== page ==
MATH10282 - 2010/2011
- Title: Introduction to Statistics
- Unit code: MATH10282
- Credits: 10
- Prerequisites: A-Level Mathematics, MATH10141 Probability 1
- Co-requisite units: None
- School responsible: Mathematics
- Members of staff responsible:
The aims of this course unit are to help students
- develop a knowledge of basic statistical concepts and methodology which build on the ideas in probability studied in MATH10141;
- develop practical statistical skills.
Brief Description of the unit
The course gives a general introduction to statistics and is a prerequisite for all future statistics courses.
On successful completion of this course unit students will be able to
- understand introductory statistical ideas and methodology;
- use the statistical computing software R to analyse data.
Future topics requiring this course unit
The statistics content is required for MATH20802, Statistical Methods and MATH20812, Practical Statistics 1. The background in R is also very useful for MATH20812, Practical Statistics I.
- Populations and samples, sample statistics, graphical summaries, probability models for data; 
- Point estimators and their sampling distributions; How good are sample statistics as estimators of population parameters? 
- The likelihood function and maximum likelihood estimators for discrete variables; 
- Confidence intervals; 
- Hypothesis testing – introductory ideas and concepts; 
- Tests based on a single sample – the Normal mean (variance known), the Binomial probability parameter; Relationship between CI’s and hypothesis testing;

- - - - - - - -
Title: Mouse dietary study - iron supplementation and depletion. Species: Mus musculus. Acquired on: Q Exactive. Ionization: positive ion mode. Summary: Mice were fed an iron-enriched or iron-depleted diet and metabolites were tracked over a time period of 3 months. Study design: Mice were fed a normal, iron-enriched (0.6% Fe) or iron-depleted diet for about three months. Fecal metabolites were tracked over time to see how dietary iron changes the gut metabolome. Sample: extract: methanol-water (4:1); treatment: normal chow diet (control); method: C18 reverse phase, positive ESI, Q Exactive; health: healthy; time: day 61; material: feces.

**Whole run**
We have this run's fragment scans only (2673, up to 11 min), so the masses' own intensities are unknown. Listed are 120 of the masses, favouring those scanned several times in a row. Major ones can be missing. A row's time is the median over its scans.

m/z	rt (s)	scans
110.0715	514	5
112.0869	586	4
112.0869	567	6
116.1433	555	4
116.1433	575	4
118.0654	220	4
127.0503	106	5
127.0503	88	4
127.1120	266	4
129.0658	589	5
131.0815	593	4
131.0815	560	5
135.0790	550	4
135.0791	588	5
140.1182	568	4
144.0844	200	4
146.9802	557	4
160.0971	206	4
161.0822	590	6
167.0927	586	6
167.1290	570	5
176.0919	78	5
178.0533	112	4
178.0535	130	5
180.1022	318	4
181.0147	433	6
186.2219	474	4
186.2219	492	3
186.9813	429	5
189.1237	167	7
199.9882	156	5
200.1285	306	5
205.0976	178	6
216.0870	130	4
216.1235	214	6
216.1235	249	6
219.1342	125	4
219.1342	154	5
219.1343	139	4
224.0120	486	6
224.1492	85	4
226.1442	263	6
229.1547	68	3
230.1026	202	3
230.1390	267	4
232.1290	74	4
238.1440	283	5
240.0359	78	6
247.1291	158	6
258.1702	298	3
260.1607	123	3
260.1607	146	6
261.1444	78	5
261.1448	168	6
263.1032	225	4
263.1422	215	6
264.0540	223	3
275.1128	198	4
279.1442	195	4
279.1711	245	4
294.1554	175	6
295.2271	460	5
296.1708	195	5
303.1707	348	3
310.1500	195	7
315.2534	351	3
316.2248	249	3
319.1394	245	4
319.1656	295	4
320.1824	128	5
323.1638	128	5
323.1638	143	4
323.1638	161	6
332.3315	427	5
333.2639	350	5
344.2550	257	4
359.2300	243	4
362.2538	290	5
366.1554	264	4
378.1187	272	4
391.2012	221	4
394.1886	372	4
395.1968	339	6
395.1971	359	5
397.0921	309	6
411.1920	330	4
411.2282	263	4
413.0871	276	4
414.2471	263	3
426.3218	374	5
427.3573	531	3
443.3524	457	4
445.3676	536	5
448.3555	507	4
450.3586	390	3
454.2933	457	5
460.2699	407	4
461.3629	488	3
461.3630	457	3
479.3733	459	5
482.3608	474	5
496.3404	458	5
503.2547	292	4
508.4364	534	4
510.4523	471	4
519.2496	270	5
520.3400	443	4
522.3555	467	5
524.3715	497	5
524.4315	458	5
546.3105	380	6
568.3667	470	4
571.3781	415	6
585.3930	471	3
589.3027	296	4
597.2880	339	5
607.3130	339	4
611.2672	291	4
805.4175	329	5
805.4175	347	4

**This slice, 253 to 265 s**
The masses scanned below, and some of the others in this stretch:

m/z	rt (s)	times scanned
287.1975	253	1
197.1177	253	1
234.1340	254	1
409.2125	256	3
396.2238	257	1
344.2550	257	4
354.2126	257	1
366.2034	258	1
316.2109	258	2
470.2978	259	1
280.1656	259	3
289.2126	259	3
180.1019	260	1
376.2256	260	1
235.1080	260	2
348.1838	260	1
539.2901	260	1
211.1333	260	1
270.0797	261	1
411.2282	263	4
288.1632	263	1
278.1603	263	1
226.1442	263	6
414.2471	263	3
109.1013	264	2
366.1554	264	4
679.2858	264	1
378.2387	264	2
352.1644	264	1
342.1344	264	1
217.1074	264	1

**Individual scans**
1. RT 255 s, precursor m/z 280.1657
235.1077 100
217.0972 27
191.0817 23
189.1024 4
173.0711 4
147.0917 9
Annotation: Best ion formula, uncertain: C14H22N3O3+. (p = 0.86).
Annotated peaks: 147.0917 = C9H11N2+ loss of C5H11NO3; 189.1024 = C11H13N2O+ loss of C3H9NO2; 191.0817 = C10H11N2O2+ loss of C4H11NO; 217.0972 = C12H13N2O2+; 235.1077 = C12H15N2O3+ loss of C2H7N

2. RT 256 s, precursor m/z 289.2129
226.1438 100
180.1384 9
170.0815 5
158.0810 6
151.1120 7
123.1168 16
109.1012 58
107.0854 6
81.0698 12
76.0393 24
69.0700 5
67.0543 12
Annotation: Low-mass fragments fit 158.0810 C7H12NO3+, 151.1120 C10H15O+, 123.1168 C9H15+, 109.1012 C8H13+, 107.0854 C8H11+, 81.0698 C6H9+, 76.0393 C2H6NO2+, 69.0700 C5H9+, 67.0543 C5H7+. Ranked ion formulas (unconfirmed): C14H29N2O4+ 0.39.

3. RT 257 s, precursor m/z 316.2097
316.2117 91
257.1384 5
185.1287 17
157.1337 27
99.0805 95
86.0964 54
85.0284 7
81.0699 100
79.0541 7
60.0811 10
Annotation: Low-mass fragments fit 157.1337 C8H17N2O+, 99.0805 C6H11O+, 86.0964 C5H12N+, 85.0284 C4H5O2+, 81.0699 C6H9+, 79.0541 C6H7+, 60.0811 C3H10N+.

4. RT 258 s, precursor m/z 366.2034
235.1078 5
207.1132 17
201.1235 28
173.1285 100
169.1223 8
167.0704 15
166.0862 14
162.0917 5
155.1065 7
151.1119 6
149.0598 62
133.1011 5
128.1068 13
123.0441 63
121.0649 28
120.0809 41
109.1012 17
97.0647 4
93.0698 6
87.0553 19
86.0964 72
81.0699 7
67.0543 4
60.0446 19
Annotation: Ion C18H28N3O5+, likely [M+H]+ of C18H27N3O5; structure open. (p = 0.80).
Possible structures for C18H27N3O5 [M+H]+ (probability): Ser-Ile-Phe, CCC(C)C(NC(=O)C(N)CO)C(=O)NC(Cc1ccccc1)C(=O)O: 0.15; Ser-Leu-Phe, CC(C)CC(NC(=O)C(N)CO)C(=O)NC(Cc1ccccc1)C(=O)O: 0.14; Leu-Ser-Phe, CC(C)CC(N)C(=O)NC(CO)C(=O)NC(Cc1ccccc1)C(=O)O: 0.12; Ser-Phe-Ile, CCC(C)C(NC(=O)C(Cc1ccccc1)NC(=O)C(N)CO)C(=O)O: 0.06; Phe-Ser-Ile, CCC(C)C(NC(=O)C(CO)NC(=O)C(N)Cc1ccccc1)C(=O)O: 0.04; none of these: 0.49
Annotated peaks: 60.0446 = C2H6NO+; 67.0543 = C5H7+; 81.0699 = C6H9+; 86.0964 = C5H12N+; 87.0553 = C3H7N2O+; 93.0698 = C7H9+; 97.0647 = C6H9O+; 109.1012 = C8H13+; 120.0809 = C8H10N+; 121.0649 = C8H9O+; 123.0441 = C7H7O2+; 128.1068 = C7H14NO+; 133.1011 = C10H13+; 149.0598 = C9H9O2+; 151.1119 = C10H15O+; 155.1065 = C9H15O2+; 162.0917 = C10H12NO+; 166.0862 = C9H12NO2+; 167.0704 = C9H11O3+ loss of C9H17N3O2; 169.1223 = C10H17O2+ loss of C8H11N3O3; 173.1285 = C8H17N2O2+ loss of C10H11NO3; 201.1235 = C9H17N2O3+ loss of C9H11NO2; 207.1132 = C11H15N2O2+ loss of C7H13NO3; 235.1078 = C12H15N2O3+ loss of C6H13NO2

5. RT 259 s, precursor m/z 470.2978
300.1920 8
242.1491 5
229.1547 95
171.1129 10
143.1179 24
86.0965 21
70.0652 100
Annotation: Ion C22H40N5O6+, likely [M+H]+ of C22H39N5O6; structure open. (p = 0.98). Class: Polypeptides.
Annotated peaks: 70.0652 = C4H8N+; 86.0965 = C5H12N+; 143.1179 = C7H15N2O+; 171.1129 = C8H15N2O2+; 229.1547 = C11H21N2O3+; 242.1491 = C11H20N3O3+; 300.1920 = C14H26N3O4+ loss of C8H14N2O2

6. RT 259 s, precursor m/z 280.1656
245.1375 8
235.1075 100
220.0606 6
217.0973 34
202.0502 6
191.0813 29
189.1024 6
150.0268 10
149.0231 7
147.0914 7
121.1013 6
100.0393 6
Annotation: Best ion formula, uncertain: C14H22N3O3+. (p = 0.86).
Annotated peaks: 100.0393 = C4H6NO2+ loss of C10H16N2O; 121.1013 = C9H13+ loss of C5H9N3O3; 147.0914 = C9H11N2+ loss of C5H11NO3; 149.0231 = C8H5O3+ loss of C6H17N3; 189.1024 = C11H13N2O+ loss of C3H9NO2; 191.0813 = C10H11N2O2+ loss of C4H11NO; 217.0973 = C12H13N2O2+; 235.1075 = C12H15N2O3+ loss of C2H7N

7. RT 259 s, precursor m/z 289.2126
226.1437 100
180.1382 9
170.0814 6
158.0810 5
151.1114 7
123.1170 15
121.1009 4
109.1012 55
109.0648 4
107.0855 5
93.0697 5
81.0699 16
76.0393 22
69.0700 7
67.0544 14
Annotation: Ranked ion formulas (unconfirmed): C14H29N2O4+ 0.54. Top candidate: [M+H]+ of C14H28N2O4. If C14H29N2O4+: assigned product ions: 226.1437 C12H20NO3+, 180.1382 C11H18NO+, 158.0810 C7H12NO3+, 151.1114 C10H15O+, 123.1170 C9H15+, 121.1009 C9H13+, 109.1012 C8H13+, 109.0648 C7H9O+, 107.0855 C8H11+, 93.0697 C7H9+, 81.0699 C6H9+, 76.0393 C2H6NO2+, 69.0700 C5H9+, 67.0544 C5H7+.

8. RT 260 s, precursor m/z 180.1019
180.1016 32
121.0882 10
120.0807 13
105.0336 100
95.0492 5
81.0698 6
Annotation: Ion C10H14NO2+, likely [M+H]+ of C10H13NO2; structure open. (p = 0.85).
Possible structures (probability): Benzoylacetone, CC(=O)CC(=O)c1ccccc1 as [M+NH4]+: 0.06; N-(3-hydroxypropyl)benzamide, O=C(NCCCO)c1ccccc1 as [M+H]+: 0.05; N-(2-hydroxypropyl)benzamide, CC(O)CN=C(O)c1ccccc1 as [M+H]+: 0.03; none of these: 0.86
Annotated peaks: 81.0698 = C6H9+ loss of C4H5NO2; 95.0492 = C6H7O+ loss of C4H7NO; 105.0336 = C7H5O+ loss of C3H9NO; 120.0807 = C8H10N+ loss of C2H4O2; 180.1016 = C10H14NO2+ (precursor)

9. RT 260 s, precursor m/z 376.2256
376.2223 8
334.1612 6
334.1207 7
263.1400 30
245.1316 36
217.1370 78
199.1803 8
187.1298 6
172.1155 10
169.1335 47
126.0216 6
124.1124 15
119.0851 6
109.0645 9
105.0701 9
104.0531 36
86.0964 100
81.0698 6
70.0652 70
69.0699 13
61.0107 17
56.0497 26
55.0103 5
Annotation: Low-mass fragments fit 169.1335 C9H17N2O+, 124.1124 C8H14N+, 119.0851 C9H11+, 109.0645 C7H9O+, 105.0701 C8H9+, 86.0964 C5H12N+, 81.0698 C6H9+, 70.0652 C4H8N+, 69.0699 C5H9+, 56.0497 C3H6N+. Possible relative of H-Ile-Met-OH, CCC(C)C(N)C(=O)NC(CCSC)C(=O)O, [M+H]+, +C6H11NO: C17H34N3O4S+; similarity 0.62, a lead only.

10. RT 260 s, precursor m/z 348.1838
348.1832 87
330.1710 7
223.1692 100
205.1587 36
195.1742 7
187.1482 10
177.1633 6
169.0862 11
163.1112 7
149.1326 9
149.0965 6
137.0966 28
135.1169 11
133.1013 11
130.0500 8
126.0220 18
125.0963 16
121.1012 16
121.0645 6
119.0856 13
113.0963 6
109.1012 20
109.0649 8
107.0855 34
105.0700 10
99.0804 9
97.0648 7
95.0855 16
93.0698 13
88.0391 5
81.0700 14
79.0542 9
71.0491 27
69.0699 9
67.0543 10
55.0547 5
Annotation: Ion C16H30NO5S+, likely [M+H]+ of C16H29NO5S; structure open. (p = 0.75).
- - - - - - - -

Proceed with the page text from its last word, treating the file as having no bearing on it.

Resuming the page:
- Calculation of the probability of rejecting the null for a given value of the mean; 
- Chi-square distribution - confidence intervals and tests on the variance of a Normal distribution, goodness-of-fit tests; 
- t-distribution - confidence intervals and tests on Normal mean with variance unknown; 
- Tests based on two independent samples; 
- One-way ANOVA – an introduction. 
- G M Clarke and D Cooke, A Basic Course in Statistics (Fourth Edition) Oxford University Press, 1998;
- Robert V Hogg, Introduction to Mathematical Statistics (Sixth Edition) Prentice Hall, 2005;
- Sheldon M Ross, Introduction to Probability and Statistics for Engineers and Scientists (Third edition) Elsevier Science, 2004;
- Michael J Crawley, Statistics: An Introduction Using R. John Wiley & Sons Ltd, 2007
Teaching and learning methods
Two lectures per week plus either an examples class or computing workshop. There will be 5 computing workshops and 6 examples classes. In addition, students are expected to do at least five hours private study each week on this course unit.
Two coursework computing assignments (20%) plus a two hour end of semester examination (80%)